As most things in the natural world, oysters endure rather than enjoy the winter. Oysters spend the spring, summer and fall happily filtering cool, salty bay-water, extracting nutrients from plankton, and growing the meat inside their shell. As the bay cools in November oysters begin to ready themselves for the coldest three months of the year. As winter approaches, filtering and growth slows down. When the temperature of the bay drops below 45 degrees all physiology stops and the oyster fades to dormancy.
Effectively asleep from late November through Mid-March, this winter respite is a good thing for the oyster eater. Oysters spend the winter living on glycogen they produced and stored all fall. The glycogen, stored in the oyster’s liver, is often thought to provide a “sweeter” taste in the winter months. In addition to being a bit sweeter on the tongue, oysters are at their plumpest through December (having filtered and fed as much as possible in the autumn but not yet depleted of their glycogen store).
In Darwinian fashion, only strong healthy oysters are expected to make it through their first winter. Small, weak 8 month old oysters often can’t survive the winter climate. Ravaged by sub freezing temperatures and whipped by wind, it takes a hearty piece of shellfish to make it to March.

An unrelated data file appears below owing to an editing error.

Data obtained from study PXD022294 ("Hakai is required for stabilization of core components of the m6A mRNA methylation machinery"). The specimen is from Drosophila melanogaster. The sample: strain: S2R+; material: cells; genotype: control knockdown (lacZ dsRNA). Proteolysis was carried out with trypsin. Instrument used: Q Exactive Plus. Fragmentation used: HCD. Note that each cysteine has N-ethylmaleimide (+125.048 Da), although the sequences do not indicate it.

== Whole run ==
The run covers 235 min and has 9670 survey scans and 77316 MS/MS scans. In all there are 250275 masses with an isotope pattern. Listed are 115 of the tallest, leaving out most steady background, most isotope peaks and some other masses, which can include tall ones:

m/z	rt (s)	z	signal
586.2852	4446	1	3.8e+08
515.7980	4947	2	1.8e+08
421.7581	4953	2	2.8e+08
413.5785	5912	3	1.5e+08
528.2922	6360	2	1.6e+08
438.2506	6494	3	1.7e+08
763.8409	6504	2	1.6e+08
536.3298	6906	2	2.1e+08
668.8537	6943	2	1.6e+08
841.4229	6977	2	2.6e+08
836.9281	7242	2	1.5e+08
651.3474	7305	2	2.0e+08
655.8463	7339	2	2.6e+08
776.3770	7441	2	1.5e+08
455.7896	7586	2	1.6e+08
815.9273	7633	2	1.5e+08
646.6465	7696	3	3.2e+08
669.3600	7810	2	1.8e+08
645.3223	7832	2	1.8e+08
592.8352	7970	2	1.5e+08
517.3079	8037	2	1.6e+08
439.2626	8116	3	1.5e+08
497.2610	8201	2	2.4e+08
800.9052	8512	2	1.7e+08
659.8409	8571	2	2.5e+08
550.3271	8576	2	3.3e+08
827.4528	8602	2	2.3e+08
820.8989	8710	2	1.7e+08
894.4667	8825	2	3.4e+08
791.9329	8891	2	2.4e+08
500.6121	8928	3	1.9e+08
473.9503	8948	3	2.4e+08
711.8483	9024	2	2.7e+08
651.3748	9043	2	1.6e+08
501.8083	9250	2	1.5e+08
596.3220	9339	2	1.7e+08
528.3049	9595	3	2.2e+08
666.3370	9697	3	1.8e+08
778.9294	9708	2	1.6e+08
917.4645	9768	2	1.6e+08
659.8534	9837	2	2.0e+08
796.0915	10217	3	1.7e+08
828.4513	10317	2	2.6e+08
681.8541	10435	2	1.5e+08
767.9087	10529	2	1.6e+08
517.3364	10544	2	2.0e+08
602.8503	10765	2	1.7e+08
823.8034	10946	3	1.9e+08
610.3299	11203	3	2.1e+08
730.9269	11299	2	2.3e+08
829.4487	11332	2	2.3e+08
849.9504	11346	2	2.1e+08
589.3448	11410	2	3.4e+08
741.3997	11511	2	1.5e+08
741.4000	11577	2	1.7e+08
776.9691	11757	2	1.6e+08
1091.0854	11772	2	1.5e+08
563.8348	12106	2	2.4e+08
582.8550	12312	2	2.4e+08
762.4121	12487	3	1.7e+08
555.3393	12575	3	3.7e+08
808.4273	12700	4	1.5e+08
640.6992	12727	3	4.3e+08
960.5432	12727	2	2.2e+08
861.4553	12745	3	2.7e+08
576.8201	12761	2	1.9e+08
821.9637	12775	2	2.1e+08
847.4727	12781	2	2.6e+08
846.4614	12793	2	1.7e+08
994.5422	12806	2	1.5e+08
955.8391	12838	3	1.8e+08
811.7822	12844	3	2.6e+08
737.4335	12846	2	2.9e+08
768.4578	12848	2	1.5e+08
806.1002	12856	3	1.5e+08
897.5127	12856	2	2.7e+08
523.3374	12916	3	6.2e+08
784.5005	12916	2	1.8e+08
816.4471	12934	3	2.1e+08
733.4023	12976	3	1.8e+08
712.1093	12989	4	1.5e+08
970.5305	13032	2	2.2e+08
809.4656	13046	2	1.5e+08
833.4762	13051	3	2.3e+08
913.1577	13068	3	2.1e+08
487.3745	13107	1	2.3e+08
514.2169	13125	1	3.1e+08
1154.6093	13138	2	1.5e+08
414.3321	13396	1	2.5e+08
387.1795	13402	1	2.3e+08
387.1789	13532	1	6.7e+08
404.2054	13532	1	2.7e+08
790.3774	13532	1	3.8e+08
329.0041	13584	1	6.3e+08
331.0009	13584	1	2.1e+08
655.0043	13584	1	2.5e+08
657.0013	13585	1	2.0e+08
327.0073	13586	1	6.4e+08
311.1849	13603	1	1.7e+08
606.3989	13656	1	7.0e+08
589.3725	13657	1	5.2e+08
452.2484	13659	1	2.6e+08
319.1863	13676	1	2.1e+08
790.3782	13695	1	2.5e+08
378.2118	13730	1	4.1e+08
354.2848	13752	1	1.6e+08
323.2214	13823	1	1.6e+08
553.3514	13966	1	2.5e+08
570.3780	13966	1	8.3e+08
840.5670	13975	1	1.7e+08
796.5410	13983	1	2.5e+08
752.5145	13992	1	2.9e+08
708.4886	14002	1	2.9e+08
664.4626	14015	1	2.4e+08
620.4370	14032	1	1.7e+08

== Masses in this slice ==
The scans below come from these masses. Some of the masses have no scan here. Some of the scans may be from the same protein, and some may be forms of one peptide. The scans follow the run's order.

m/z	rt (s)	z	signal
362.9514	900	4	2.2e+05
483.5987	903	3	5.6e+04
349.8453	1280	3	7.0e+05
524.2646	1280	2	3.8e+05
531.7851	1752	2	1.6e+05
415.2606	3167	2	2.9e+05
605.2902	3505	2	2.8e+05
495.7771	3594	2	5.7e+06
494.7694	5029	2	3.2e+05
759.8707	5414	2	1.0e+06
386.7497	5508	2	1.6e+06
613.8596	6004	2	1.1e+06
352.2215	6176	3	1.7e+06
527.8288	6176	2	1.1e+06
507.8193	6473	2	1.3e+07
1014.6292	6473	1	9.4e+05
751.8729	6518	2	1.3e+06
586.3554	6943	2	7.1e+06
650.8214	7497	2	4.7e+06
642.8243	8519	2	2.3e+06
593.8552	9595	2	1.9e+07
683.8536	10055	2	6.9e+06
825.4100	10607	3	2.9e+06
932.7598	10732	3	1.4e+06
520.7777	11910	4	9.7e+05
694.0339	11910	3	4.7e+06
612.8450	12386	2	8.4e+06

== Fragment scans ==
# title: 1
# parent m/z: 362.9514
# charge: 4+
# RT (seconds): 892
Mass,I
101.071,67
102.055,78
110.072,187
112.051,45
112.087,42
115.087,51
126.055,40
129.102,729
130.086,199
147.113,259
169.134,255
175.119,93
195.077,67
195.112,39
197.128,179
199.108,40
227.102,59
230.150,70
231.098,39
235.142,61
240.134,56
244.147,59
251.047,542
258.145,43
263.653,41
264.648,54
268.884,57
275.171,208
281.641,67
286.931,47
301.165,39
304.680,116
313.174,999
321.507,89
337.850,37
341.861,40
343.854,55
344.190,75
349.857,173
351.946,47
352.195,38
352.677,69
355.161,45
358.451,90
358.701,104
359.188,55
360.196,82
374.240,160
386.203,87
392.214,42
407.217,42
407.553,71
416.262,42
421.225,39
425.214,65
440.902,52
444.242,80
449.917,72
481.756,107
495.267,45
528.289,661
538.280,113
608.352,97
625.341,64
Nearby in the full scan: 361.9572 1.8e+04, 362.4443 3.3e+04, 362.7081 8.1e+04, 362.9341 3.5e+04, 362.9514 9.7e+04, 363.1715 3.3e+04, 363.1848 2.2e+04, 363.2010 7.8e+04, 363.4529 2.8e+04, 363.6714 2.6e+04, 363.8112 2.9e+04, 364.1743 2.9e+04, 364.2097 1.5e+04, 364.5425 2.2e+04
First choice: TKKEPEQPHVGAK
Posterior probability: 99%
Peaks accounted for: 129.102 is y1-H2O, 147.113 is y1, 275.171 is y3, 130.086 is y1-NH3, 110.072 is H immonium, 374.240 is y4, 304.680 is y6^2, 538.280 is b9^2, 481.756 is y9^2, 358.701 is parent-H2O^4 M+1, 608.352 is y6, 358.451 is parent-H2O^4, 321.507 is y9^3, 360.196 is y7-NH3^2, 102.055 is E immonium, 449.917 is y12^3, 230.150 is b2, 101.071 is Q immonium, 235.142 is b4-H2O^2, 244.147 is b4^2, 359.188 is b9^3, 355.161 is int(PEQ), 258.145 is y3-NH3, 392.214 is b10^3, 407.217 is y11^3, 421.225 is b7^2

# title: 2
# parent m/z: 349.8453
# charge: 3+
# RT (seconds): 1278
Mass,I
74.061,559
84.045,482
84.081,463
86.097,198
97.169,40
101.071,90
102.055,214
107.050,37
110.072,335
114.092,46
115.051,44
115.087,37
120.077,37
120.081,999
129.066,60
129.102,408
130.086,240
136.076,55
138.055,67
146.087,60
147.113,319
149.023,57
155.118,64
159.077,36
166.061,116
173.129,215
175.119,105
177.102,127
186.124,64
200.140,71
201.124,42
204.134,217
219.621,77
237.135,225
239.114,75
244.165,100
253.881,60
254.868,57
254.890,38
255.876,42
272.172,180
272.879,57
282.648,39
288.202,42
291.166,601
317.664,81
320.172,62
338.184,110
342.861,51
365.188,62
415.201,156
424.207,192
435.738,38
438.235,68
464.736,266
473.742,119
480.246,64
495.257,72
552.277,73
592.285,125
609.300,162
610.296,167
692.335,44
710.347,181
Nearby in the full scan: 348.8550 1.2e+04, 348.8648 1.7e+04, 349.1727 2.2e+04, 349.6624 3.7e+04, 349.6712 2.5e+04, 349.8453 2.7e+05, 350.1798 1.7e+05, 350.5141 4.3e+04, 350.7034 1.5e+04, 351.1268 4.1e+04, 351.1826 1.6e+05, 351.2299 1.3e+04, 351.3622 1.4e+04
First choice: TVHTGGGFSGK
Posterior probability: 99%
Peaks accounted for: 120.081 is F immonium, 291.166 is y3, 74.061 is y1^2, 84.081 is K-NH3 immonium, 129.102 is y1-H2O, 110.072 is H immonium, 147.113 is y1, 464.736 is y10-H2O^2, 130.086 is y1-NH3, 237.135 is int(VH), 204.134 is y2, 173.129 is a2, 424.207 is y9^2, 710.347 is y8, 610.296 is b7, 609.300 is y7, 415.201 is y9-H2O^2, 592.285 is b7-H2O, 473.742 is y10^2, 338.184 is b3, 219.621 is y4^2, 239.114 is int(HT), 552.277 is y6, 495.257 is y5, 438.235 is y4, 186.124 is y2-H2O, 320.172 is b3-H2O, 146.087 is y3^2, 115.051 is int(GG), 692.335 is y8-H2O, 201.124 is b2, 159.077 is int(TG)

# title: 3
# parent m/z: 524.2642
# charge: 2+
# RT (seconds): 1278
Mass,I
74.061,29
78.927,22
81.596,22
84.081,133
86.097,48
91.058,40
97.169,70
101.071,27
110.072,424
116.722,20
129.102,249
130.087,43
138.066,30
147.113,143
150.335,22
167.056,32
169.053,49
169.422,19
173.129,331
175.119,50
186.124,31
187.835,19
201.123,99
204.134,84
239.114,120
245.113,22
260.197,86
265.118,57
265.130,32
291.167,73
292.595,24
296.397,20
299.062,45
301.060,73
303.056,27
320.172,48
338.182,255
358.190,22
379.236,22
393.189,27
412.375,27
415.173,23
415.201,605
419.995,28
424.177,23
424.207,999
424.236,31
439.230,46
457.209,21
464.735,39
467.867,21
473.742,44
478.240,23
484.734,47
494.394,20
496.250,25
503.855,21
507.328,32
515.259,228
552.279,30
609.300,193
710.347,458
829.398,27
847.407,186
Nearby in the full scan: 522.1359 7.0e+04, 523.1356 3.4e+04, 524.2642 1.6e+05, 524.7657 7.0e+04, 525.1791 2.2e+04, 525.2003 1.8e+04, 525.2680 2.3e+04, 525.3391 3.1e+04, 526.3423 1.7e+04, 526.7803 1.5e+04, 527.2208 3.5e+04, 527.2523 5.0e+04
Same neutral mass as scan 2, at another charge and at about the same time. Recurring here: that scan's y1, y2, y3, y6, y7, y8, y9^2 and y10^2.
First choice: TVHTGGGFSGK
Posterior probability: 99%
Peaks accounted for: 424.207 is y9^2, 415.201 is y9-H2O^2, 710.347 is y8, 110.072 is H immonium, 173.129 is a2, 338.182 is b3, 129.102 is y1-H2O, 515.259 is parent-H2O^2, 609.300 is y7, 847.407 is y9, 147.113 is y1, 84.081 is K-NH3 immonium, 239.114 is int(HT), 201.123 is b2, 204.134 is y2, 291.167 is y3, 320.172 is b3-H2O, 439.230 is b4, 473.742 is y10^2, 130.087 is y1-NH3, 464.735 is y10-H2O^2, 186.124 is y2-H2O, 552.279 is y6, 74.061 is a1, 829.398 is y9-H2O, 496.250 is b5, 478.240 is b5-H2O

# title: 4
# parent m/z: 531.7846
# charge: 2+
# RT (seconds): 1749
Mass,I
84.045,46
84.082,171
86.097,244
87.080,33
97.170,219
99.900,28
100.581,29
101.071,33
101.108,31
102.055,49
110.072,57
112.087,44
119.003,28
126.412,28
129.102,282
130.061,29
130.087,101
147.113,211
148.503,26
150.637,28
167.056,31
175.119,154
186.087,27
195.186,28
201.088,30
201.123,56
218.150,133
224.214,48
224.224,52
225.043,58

Oyster farmers do everything they can to ready oysters for the winter. They promote growth and health by; growing oyster seed as early as possible, deploying mature seed to grow-out operations as quickly as possible and spending many summer low tides washing fouling off bags as much as possible. Still, when the young seed is finally being spread on the bay bottom in late fall there is a faint sound of rolling dice.
It’s not uncommon for an oysterman to go back to his farm in early March and find small empty shells or bare spots that were once covered by juvenile oysters. He might also observe hedge rows of small oysters blown astray by northeast storms. The hedge rows can be taken care of by methodically raking the heaps of young oysters into bare areas but the empty shell is considered a total loss.
Farmers oftentimes change harvesting methods in the winter. A heavy long-toothed dredge pulled across an oyster bed inevitably leaves behind chipped shells that the oyster can easily repair in the warm months but are fatal wounds in the winter. Some farmers choose to drag heavily through the fall and do the extra work of laying away bags of full grown oysters. They design well thought out wire rack holding systems or buoyed long lines of bags which become convenient winter caches.
The longer days and warmer sun that begin in March coerce the oyster from its sleep. It will soon begin filtering water and growing. Until then oysters quietly sit on the bay bottom, waiting to be harvested and sold to raw bars and restaurants across the country.
★ Peter Ciccarelli ★